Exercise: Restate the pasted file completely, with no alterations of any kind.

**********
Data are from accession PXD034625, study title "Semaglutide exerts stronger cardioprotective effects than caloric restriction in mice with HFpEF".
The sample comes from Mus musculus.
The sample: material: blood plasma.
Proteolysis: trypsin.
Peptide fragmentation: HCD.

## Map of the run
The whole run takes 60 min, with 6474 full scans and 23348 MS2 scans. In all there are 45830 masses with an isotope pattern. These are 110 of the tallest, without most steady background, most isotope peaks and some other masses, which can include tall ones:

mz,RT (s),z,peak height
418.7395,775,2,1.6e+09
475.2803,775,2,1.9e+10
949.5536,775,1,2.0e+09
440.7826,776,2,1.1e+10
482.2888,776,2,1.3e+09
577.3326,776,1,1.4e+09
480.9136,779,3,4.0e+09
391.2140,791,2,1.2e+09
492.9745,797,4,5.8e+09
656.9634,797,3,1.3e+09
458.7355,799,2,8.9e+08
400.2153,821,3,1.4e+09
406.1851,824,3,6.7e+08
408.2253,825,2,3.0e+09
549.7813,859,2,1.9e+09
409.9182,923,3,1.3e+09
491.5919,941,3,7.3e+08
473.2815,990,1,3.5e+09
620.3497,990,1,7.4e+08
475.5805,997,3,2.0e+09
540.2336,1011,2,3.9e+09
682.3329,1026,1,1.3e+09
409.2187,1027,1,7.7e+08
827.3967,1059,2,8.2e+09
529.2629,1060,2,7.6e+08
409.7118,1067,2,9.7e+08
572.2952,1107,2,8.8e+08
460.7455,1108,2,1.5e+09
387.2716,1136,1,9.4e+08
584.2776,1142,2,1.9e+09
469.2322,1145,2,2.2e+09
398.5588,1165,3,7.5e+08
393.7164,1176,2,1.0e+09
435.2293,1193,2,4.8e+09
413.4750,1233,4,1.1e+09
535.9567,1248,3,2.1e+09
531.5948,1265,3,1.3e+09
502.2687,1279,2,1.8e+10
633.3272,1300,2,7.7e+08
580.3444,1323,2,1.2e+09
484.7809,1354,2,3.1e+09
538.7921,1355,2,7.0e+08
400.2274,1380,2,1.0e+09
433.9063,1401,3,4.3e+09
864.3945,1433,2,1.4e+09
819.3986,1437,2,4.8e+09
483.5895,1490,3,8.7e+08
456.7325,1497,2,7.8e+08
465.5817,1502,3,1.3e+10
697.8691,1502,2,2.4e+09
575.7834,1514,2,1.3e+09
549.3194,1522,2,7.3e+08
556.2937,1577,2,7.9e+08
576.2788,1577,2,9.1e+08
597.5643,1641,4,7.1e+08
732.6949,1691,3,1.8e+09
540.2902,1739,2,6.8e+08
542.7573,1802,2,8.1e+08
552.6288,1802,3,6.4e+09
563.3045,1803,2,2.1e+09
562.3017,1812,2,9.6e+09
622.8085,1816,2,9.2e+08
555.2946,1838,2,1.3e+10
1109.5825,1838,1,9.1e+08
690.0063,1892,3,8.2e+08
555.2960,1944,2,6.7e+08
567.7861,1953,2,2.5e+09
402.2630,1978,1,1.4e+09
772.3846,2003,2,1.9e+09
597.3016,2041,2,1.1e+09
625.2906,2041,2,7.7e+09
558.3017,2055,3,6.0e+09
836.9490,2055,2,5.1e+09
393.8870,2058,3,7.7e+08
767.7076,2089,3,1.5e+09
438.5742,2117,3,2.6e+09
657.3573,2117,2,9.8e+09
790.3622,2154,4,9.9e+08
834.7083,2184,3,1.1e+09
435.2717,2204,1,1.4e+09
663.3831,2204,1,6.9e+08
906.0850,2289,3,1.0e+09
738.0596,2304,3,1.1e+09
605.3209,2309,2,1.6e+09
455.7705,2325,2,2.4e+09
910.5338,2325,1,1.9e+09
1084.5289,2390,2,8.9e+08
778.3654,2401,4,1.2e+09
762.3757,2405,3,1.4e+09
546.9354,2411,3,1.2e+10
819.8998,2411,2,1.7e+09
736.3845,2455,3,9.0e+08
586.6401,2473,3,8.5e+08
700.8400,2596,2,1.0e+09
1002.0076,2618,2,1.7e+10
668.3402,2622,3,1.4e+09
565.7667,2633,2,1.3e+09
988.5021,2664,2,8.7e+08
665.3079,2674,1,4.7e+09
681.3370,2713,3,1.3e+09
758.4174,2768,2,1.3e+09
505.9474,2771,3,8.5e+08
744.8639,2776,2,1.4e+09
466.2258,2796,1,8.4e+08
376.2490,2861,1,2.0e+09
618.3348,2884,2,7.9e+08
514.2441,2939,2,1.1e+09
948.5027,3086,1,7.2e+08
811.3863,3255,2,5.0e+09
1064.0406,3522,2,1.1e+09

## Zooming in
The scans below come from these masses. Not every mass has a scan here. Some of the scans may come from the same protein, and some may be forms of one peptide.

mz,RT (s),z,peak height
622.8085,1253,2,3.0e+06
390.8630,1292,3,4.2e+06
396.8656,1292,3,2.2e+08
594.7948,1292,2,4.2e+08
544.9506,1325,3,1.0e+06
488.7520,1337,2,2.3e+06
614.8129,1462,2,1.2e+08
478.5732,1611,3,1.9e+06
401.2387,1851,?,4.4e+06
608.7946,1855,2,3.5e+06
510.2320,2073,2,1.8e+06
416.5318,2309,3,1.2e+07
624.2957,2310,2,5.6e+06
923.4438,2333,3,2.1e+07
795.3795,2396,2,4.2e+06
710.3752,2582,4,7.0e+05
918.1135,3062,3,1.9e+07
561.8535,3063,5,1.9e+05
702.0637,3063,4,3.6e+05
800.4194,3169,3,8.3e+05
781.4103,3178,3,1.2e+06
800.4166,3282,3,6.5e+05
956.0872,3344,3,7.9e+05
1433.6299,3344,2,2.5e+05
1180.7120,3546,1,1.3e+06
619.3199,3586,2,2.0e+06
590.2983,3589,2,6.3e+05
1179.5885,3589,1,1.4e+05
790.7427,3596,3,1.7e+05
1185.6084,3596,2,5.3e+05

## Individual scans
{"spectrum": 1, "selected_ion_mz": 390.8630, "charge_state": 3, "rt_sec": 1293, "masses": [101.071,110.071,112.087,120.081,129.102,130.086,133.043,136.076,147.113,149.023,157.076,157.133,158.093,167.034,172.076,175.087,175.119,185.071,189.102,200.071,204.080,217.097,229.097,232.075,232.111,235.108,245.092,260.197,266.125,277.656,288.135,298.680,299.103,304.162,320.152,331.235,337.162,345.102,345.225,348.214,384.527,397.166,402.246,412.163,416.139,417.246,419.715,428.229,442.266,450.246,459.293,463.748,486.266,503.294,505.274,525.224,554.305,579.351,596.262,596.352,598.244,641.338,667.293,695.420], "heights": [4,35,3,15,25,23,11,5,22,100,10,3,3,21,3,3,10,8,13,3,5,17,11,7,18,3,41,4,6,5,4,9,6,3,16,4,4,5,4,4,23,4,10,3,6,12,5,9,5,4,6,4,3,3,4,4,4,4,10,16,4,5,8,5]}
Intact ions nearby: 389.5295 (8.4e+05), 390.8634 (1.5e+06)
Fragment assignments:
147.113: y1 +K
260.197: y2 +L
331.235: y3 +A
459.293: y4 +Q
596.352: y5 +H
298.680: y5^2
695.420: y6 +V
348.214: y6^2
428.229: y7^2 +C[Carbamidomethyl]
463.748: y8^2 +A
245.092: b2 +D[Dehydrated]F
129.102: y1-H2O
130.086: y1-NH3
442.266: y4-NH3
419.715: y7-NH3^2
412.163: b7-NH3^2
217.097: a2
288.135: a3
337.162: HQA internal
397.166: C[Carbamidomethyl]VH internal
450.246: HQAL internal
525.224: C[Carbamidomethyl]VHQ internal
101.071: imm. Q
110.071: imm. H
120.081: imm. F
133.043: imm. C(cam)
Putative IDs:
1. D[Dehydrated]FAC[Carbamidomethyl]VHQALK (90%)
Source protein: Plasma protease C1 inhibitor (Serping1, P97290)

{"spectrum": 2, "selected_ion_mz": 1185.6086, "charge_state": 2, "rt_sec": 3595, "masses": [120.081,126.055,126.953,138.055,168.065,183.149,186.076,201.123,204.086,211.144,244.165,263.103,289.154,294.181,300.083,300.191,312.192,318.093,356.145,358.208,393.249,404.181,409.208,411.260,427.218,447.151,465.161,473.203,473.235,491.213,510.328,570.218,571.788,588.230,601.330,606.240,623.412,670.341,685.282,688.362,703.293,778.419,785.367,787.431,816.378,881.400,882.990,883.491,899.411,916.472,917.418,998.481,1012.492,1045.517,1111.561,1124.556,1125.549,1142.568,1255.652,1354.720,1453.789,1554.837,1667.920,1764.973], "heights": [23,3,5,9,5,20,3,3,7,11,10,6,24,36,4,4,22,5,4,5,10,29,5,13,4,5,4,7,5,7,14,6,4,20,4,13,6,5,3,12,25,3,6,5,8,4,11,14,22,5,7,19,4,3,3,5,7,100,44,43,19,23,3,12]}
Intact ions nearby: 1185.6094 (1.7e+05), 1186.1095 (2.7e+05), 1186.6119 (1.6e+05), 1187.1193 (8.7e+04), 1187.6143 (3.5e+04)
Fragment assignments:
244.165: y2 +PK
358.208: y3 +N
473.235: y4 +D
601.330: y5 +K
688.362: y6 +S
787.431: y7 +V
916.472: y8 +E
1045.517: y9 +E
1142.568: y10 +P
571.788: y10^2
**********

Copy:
Data are from accession PXD034625, study title "Semaglutide exerts stronger cardioprotective effects than caloric restriction in mice with HFpEF".
The sample comes from Mus musculus.
The sample: material: blood plasma.
Proteolysis: trypsin.
Peptide fragmentation: HCD.

## Map of the run
The whole run takes 60 min, with 6474 full scans and 23348 MS2 scans. In all there are 45830 masses with an isotope pattern. These are 110 of the tallest, without most steady background, most isotope peaks and some other masses, which can include tall ones:

mz,RT (s),z,peak height
418.7395,775,2,1.6e+09
475.2803,775,2,1.9e+10
949.5536,775,1,2.0e+09
440.7826,776,2,1.1e+10
482.2888,776,2,1.3e+09
577.3326,776,1,1.4e+09
480.9136,779,3,4.0e+09
391.2140,791,2,1.2e+09
492.9745,797,4,5.8e+09
656.9634,797,3,1.3e+09
458.7355,799,2,8.9e+08
400.2153,821,3,1.4e+09
406.1851,824,3,6.7e+08
408.2253,825,2,3.0e+09
549.7813,859,2,1.9e+09
409.9182,923,3,1.3e+09
491.5919,941,3,7.3e+08
473.2815,990,1,3.5e+09
620.3497,990,1,7.4e+08
475.5805,997,3,2.0e+09
540.2336,1011,2,3.9e+09
682.3329,1026,1,1.3e+09
409.2187,1027,1,7.7e+08
827.3967,1059,2,8.2e+09
529.2629,1060,2,7.6e+08
409.7118,1067,2,9.7e+08
572.2952,1107,2,8.8e+08
460.7455,1108,2,1.5e+09
387.2716,1136,1,9.4e+08
584.2776,1142,2,1.9e+09
469.2322,1145,2,2.2e+09
398.5588,1165,3,7.5e+08
393.7164,1176,2,1.0e+09
435.2293,1193,2,4.8e+09
413.4750,1233,4,1.1e+09
535.9567,1248,3,2.1e+09
531.5948,1265,3,1.3e+09
502.2687,1279,2,1.8e+10
633.3272,1300,2,7.7e+08
580.3444,1323,2,1.2e+09
484.7809,1354,2,3.1e+09
538.7921,1355,2,7.0e+08
400.2274,1380,2,1.0e+09
433.9063,1401,3,4.3e+09
864.3945,1433,2,1.4e+09
819.3986,1437,2,4.8e+09
483.5895,1490,3,8.7e+08
456.7325,1497,2,7.8e+08
465.5817,1502,3,1.3e+10
697.8691,1502,2,2.4e+09
575.7834,1514,2,1.3e+09
549.3194,1522,2,7.3e+08
556.2937,1577,2,7.9e+08
576.2788,1577,2,9.1e+08
597.5643,1641,4,7.1e+08
732.6949,1691,3,1.8e+09
540.2902,1739,2,6.8e+08
542.7573,1802,2,8.1e+08
552.6288,1802,3,6.4e+09
563.3045,1803,2,2.1e+09
562.3017,1812,2,9.6e+09
622.8085,1816,2,9.2e+08
555.2946,1838,2,1.3e+10
1109.5825,1838,1,9.1e+08
690.0063,1892,3,8.2e+08
555.2960,1944,2,6.7e+08
567.7861,1953,2,2.5e+09
402.2630,1978,1,1.4e+09
772.3846,2003,2,1.9e+09
597.3016,2041,2,1.1e+09
625.2906,2041,2,7.7e+09
558.3017,2055,3,6.0e+09
836.9490,2055,2,5.1e+09
393.8870,2058,3,7.7e+08
767.7076,2089,3,1.5e+09
438.5742,2117,3,2.6e+09
657.3573,2117,2,9.8e+09
790.3622,2154,4,9.9e+08
834.7083,2184,3,1.1e+09
435.2717,2204,1,1.4e+09
663.3831,2204,1,6.9e+08
906.0850,2289,3,1.0e+09
738.0596,2304,3,1.1e+09
605.3209,2309,2,1.6e+09
455.7705,2325,2,2.4e+09
910.5338,2325,1,1.9e+09
1084.5289,2390,2,8.9e+08
778.3654,2401,4,1.2e+09
762.3757,2405,3,1.4e+09
546.9354,2411,3,1.2e+10
819.8998,2411,2,1.7e+09
736.3845,2455,3,9.0e+08
586.6401,2473,3,8.5e+08
700.8400,2596,2,1.0e+09
1002.0076,2618,2,1.7e+10
668.3402,2622,3,1.4e+09
565.7667,2633,2,1.3e+09
988.5021,2664,2,8.7e+08
665.3079,2674,1,4.7e+09
681.3370,2713,3,1.3e+09
758.4174,2768,2,1.3e+09
505.9474,2771,3,8.5e+08
744.8639,2776,2,1.4e+09
466.2258,2796,1,8.4e+08
376.2490,2861,1,2.0e+09
618.3348,2884,2,7.9e+08
514.2441,2939,2,1.1e+09
948.5027,3086,1,7.2e+08
811.3863,3255,2,5.0e+09
1064.0406,3522,2,1.1e+09

## Zooming in
The scans below come from these masses. Not every mass has a scan here. Some of the scans may come from the same protein, and some may be forms of one peptide.

mz,RT (s),z,peak height
622.8085,1253,2,3.0e+06
390.8630,1292,3,4.2e+06
396.8656,1292,3,2.2e+08
594.7948,1292,2,4.2e+08
544.9506,1325,3,1.0e+06
488.7520,1337,2,2.3e+06
614.8129,1462,2,1.2e+08
478.5732,1611,3,1.9e+06
401.2387,1851,?,4.4e+06
608.7946,1855,2,3.5e+06
510.2320,2073,2,1.8e+06
416.5318,2309,3,1.2e+07
624.2957,2310,2,5.6e+06
923.4438,2333,3,2.1e+07
795.3795,2396,2,4.2e+06
710.3752,2582,4,7.0e+05
918.1135,3062,3,1.9e+07
561.8535,3063,5,1.9e+05
702.0637,3063,4,3.6e+05
800.4194,3169,3,8.3e+05
781.4103,3178,3,1.2e+06
800.4166,3282,3,6.5e+05
956.0872,3344,3,7.9e+05
1433.6299,3344,2,2.5e+05
1180.7120,3546,1,1.3e+06
619.3199,3586,2,2.0e+06
590.2983,3589,2,6.3e+05
1179.5885,3589,1,1.4e+05
790.7427,3596,3,1.7e+05
1185.6084,3596,2,5.3e+05

## Individual scans
{"spectrum": 1, "selected_ion_mz": 390.8630, "charge_state": 3, "rt_sec": 1293, "masses": [101.071,110.071,112.087,120.081,129.102,130.086,133.043,136.076,147.113,149.023,157.076,157.133,158.093,167.034,172.076,175.087,175.119,185.071,189.102,200.071,204.080,217.097,229.097,232.075,232.111,235.108,245.092,260.197,266.125,277.656,288.135,298.680,299.103,304.162,320.152,331.235,337.162,345.102,345.225,348.214,384.527,397.166,402.246,412.163,416.139,417.246,419.715,428.229,442.266,450.246,459.293,463.748,486.266,503.294,505.274,525.224,554.305,579.351,596.262,596.352,598.244,641.338,667.293,695.420], "heights": [4,35,3,15,25,23,11,5,22,100,10,3,3,21,3,3,10,8,13,3,5,17,11,7,18,3,41,4,6,5,4,9,6,3,16,4,4,5,4,4,23,4,10,3,6,12,5,9,5,4,6,4,3,3,4,4,4,4,10,16,4,5,8,5]}
Intact ions nearby: 389.5295 (8.4e+05), 390.8634 (1.5e+06)
Fragment assignments:
147.113: y1 +K
260.197: y2 +L
331.235: y3 +A
459.293: y4 +Q
596.352: y5 +H
298.680: y5^2
695.420: y6 +V
348.214: y6^2
428.229: y7^2 +C[Carbamidomethyl]
463.748: y8^2 +A
245.092: b2 +D[Dehydrated]F
129.102: y1-H2O
130.086: y1-NH3
442.266: y4-NH3
419.715: y7-NH3^2
412.163: b7-NH3^2
217.097: a2
288.135: a3
337.162: HQA internal
397.166: C[Carbamidomethyl]VH internal
450.246: HQAL internal
525.224: C[Carbamidomethyl]VHQ internal
101.071: imm. Q
110.071: imm. H
120.081: imm. F
133.043: imm. C(cam)
Putative IDs:
1. D[Dehydrated]FAC[Carbamidomethyl]VHQALK (90%)
Source protein: Plasma protease C1 inhibitor (Serping1, P97290)

{"spectrum": 2, "selected_ion_mz": 1185.6086, "charge_state": 2, "rt_sec": 3595, "masses": [120.081,126.055,126.953,138.055,168.065,183.149,186.076,201.123,204.086,211.144,244.165,263.103,289.154,294.181,300.083,300.191,312.192,318.093,356.145,358.208,393.249,404.181,409.208,411.260,427.218,447.151,465.161,473.203,473.235,491.213,510.328,570.218,571.788,588.230,601.330,606.240,623.412,670.341,685.282,688.362,703.293,778.419,785.367,787.431,816.378,881.400,882.990,883.491,899.411,916.472,917.418,998.481,1012.492,1045.517,1111.561,1124.556,1125.549,1142.568,1255.652,1354.720,1453.789,1554.837,1667.920,1764.973], "heights": [23,3,5,9,5,20,3,3,7,11,10,6,24,36,4,4,22,5,4,5,10,29,5,13,4,5,4,7,5,7,14,6,4,20,4,13,6,5,3,12,25,3,6,5,8,4,11,14,22,5,7,19,4,3,3,5,7,100,44,43,19,23,3,12]}
Intact ions nearby: 1185.6094 (1.7e+05), 1186.1095 (2.7e+05), 1186.6119 (1.6e+05), 1187.1193 (8.7e+04), 1187.6143 (3.5e+04)
Fragment assignments:
244.165: y2 +PK
358.208: y3 +N
473.235: y4 +D
601.330: y5 +K
688.362: y6 +S
787.431: y7 +V
916.472: y8 +E
1045.517: y9 +E
1142.568: y10 +P
571.788: y10^2